We won’t do it naturally. The nation’s birth rate has dropped by 50% in the last 60 years and now averages just 1.6 children per family, according to federal data.

Which leaves the obvious answer that it seems few leaders actively want to address: immigration.

While America’s immigrant population boomed in the 1990s, adding more than 13 million people in the decade, it slowed in the post-9/11 era and has slowed dramatically following the Trump administration cuts to the legal program. Delaware had about 97,000 immigrant residents in 2019, having grown 350% from 1990. They’ve come primarily from Latin America and Asia and helped fill many jobs across the state in farming, technology and life sciences, according to the American Immigration Council.

With a net migration rate today of 2.7 per 1,000 people, the U.S. ranks ahead of European leaders like the U.K., Germany and France, but it pales in comparison to other large countries like Canada (6) and Australia (5.1).

I recently spoke with Phillip Connor, a senior demographer with FWD.us, an advocacy group for immigration reform, about the workforce issue. He noted that three immigrant groups already in the U.S. – those eligible for Deferred Action for Childhood Arrivals with current protection, advanced degree international students and children of backlogged immigrants – could provide upward of 390,000 workers.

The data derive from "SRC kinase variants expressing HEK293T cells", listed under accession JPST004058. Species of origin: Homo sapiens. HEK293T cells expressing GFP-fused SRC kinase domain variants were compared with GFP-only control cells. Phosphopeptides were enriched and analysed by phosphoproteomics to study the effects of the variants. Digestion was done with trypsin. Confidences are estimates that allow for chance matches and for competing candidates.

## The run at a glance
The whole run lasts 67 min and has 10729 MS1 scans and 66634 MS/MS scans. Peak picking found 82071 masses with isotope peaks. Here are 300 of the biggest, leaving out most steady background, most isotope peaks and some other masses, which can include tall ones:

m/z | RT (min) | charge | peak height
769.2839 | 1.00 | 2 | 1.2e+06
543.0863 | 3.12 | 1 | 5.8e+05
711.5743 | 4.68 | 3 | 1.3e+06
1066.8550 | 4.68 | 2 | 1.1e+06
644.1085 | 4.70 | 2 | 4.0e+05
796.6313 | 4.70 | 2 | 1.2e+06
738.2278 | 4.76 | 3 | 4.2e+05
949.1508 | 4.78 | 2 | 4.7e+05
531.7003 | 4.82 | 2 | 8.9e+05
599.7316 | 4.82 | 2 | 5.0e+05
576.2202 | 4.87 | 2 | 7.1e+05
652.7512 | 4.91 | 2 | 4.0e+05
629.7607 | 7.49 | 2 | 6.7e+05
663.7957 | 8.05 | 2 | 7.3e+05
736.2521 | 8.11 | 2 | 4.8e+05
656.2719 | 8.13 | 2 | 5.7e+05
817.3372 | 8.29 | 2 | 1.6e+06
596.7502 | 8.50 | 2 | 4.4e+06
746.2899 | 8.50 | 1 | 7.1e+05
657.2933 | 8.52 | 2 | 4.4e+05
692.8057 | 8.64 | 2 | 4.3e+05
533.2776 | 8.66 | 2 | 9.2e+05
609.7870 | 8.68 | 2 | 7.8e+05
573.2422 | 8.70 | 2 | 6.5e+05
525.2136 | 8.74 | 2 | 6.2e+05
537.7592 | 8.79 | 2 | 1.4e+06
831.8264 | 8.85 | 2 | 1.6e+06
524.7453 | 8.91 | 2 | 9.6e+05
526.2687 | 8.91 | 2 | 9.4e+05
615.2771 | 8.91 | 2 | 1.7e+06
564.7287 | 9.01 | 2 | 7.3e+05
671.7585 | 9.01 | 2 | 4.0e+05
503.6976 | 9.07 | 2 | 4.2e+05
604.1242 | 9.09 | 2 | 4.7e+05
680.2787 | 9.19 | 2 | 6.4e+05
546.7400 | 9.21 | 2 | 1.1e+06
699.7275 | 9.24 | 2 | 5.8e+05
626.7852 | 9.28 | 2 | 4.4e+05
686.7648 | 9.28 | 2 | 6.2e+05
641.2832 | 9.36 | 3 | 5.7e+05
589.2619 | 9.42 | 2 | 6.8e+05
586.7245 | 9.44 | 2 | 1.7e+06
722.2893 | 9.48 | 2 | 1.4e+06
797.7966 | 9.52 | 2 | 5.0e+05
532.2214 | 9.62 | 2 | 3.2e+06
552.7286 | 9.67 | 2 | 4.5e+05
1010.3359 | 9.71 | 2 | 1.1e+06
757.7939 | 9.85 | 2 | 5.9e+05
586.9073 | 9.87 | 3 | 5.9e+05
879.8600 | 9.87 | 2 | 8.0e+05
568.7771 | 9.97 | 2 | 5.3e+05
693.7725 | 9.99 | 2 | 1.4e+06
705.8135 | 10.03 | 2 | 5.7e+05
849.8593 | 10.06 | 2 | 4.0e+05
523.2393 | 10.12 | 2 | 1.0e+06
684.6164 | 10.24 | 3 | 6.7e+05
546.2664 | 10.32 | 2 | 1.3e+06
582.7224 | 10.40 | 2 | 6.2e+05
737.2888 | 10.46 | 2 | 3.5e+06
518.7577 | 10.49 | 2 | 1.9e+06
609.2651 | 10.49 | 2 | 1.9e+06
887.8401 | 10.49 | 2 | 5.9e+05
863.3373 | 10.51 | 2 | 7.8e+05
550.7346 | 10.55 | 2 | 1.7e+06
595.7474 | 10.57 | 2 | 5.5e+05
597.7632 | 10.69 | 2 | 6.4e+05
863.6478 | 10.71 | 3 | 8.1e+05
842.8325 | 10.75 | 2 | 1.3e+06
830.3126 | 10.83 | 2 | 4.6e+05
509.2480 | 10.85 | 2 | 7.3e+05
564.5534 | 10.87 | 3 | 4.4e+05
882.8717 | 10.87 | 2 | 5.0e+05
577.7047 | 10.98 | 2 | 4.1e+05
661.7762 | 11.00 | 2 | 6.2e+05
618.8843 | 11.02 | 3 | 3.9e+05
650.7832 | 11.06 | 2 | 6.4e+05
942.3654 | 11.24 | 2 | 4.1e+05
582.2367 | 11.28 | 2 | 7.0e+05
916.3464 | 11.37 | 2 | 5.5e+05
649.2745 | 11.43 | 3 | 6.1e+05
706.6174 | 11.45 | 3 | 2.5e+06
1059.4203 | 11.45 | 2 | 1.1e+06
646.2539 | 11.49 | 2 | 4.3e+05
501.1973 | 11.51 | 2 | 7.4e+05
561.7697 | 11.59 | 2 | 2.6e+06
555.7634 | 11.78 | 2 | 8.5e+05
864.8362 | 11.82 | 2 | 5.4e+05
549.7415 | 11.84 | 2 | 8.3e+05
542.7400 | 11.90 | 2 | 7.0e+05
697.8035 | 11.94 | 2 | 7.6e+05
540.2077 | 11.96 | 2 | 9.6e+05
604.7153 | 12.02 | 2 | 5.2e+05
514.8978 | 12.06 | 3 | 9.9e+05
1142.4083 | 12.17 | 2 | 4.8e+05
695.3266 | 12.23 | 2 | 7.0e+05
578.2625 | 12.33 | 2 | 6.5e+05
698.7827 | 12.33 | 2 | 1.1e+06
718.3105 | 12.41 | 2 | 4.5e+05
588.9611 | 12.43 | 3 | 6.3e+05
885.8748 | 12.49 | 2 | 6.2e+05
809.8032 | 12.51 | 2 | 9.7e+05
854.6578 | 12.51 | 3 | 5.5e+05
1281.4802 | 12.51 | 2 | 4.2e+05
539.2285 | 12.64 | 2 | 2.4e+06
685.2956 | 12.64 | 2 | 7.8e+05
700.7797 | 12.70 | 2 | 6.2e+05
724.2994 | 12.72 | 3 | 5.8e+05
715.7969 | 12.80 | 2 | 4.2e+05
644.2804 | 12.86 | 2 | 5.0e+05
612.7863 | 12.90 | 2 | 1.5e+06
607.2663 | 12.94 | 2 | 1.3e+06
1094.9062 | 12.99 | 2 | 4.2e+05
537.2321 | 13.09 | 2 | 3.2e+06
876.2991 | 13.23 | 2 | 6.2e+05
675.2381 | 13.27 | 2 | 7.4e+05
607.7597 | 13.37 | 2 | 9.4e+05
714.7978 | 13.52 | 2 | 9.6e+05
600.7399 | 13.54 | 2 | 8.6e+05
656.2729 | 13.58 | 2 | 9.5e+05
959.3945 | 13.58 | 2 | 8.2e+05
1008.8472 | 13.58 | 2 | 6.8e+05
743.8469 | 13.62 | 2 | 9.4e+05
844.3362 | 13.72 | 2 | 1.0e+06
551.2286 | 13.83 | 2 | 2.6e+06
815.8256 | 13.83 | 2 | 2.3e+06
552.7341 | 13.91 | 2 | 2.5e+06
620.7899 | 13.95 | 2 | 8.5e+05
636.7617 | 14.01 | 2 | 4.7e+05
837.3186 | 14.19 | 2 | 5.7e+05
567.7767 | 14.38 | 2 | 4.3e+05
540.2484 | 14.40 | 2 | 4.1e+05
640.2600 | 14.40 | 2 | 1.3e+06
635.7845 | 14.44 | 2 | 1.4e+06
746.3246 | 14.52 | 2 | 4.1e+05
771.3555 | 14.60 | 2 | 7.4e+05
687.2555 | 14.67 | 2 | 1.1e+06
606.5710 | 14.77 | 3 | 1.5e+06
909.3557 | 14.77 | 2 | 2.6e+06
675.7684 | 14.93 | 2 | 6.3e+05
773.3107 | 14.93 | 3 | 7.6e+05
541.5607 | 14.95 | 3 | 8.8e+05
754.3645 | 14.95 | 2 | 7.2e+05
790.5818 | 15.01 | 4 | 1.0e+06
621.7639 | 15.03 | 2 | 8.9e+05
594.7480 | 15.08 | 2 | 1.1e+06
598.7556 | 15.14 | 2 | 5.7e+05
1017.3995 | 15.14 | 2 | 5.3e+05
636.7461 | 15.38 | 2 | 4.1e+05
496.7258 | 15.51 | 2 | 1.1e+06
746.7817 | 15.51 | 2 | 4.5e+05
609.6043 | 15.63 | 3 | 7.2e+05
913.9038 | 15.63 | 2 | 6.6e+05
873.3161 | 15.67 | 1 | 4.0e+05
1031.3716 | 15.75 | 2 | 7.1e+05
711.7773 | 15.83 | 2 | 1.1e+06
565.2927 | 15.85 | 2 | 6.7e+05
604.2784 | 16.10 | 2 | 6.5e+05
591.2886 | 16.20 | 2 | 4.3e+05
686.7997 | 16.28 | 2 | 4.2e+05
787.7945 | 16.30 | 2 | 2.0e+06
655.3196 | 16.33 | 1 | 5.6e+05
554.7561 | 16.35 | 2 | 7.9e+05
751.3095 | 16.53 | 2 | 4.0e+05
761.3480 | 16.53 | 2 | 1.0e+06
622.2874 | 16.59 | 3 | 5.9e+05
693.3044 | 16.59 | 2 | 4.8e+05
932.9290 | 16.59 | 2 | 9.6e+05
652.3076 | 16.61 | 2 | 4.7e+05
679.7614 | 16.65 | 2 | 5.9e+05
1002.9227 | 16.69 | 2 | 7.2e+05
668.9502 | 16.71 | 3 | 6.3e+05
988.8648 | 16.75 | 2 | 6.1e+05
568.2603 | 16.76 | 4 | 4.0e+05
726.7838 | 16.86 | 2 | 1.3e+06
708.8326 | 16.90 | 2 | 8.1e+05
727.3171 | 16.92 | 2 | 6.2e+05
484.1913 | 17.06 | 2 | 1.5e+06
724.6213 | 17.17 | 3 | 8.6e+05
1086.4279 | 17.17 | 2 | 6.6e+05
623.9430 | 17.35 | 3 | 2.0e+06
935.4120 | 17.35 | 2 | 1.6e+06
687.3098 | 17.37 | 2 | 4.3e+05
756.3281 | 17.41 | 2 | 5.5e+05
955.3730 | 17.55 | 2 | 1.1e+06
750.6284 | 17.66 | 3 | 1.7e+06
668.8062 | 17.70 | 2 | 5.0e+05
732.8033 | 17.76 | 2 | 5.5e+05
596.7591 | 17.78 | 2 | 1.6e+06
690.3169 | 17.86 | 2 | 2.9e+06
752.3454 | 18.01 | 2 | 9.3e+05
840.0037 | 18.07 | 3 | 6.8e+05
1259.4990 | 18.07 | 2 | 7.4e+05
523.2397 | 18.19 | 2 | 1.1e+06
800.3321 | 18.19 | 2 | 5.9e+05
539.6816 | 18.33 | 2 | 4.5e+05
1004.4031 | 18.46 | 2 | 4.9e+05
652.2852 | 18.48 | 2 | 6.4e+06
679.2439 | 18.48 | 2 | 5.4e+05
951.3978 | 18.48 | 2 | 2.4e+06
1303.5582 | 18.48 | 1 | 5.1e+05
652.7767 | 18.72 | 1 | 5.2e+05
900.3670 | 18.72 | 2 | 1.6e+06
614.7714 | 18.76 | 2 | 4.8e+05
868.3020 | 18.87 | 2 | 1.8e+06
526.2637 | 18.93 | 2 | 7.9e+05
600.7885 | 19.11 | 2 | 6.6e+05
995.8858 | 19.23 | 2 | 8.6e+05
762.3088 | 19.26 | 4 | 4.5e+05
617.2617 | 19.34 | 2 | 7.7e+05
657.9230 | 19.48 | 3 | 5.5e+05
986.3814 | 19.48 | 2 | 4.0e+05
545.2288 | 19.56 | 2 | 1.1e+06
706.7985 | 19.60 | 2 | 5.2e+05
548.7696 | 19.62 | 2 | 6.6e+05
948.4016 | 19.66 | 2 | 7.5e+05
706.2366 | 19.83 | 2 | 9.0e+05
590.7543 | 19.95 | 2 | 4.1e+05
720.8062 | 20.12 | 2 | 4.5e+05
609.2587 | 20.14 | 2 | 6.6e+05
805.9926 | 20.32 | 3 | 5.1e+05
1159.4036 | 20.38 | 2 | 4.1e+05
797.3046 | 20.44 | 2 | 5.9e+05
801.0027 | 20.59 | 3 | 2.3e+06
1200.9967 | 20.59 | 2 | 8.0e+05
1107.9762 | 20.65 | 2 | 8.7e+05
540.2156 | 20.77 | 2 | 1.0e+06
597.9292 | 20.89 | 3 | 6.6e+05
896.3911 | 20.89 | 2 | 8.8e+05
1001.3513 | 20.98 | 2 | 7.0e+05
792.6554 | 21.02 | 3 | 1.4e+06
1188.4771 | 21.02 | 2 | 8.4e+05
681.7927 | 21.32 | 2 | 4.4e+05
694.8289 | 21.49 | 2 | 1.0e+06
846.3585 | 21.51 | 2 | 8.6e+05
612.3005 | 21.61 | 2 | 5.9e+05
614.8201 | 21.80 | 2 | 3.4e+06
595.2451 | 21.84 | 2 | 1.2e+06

“These are people kind of waiting on the sidelines of the labor force,” he said, noting they cannot obtain the necessary work permits to fill jobs legally in the country. 

“The workforce in the United States is only growing because it is happening through immigration,” he added, noting the demographic factors here.

A doubling of current levels of legal immigration could also add $10 trillion to the nation’s gross domestic product by 2050, allowing it to better compete with the growing Chinese market, according to a FWD.us study. That’s not even counting the contributions that an estimated 6.7 million undocumented immigrants in the country could make if given an easier pathway to citizenship.

“Just one example is how many rural jurisdictions are having trouble finding school bus drivers, yet many undocumented immigrants could fill those roles if given an opportunity toward citizenship,” Connor said.

Yet a recent Gallup poll showed that immigration in the U.S. remains a fraught issue, where 40% of respondents said they wanted to see even less immigration than was currently occurring and only 8% wanted to see more. Just two years ago, only 19% wanted less immigration.

In part, our national politics are driving the discussion on immigration, with Republicans poised to use it as a key part of their 2024 presidential campaign. Democrats have also yet to offer any substantive reforms to the current immigration system that sees fewer people arrive here legally every year.

It’s a concerning predicament, because a boost in legal immigration could help America fill open jobs, boost productivity and help stave off a recession. If retirees want to stay retired, and expect a nurse at their bedside, a waiter at their table, and a mechanic available to look at that check engine light, then it’s high time that America begin its difficult conversation on immigration before it’s too late.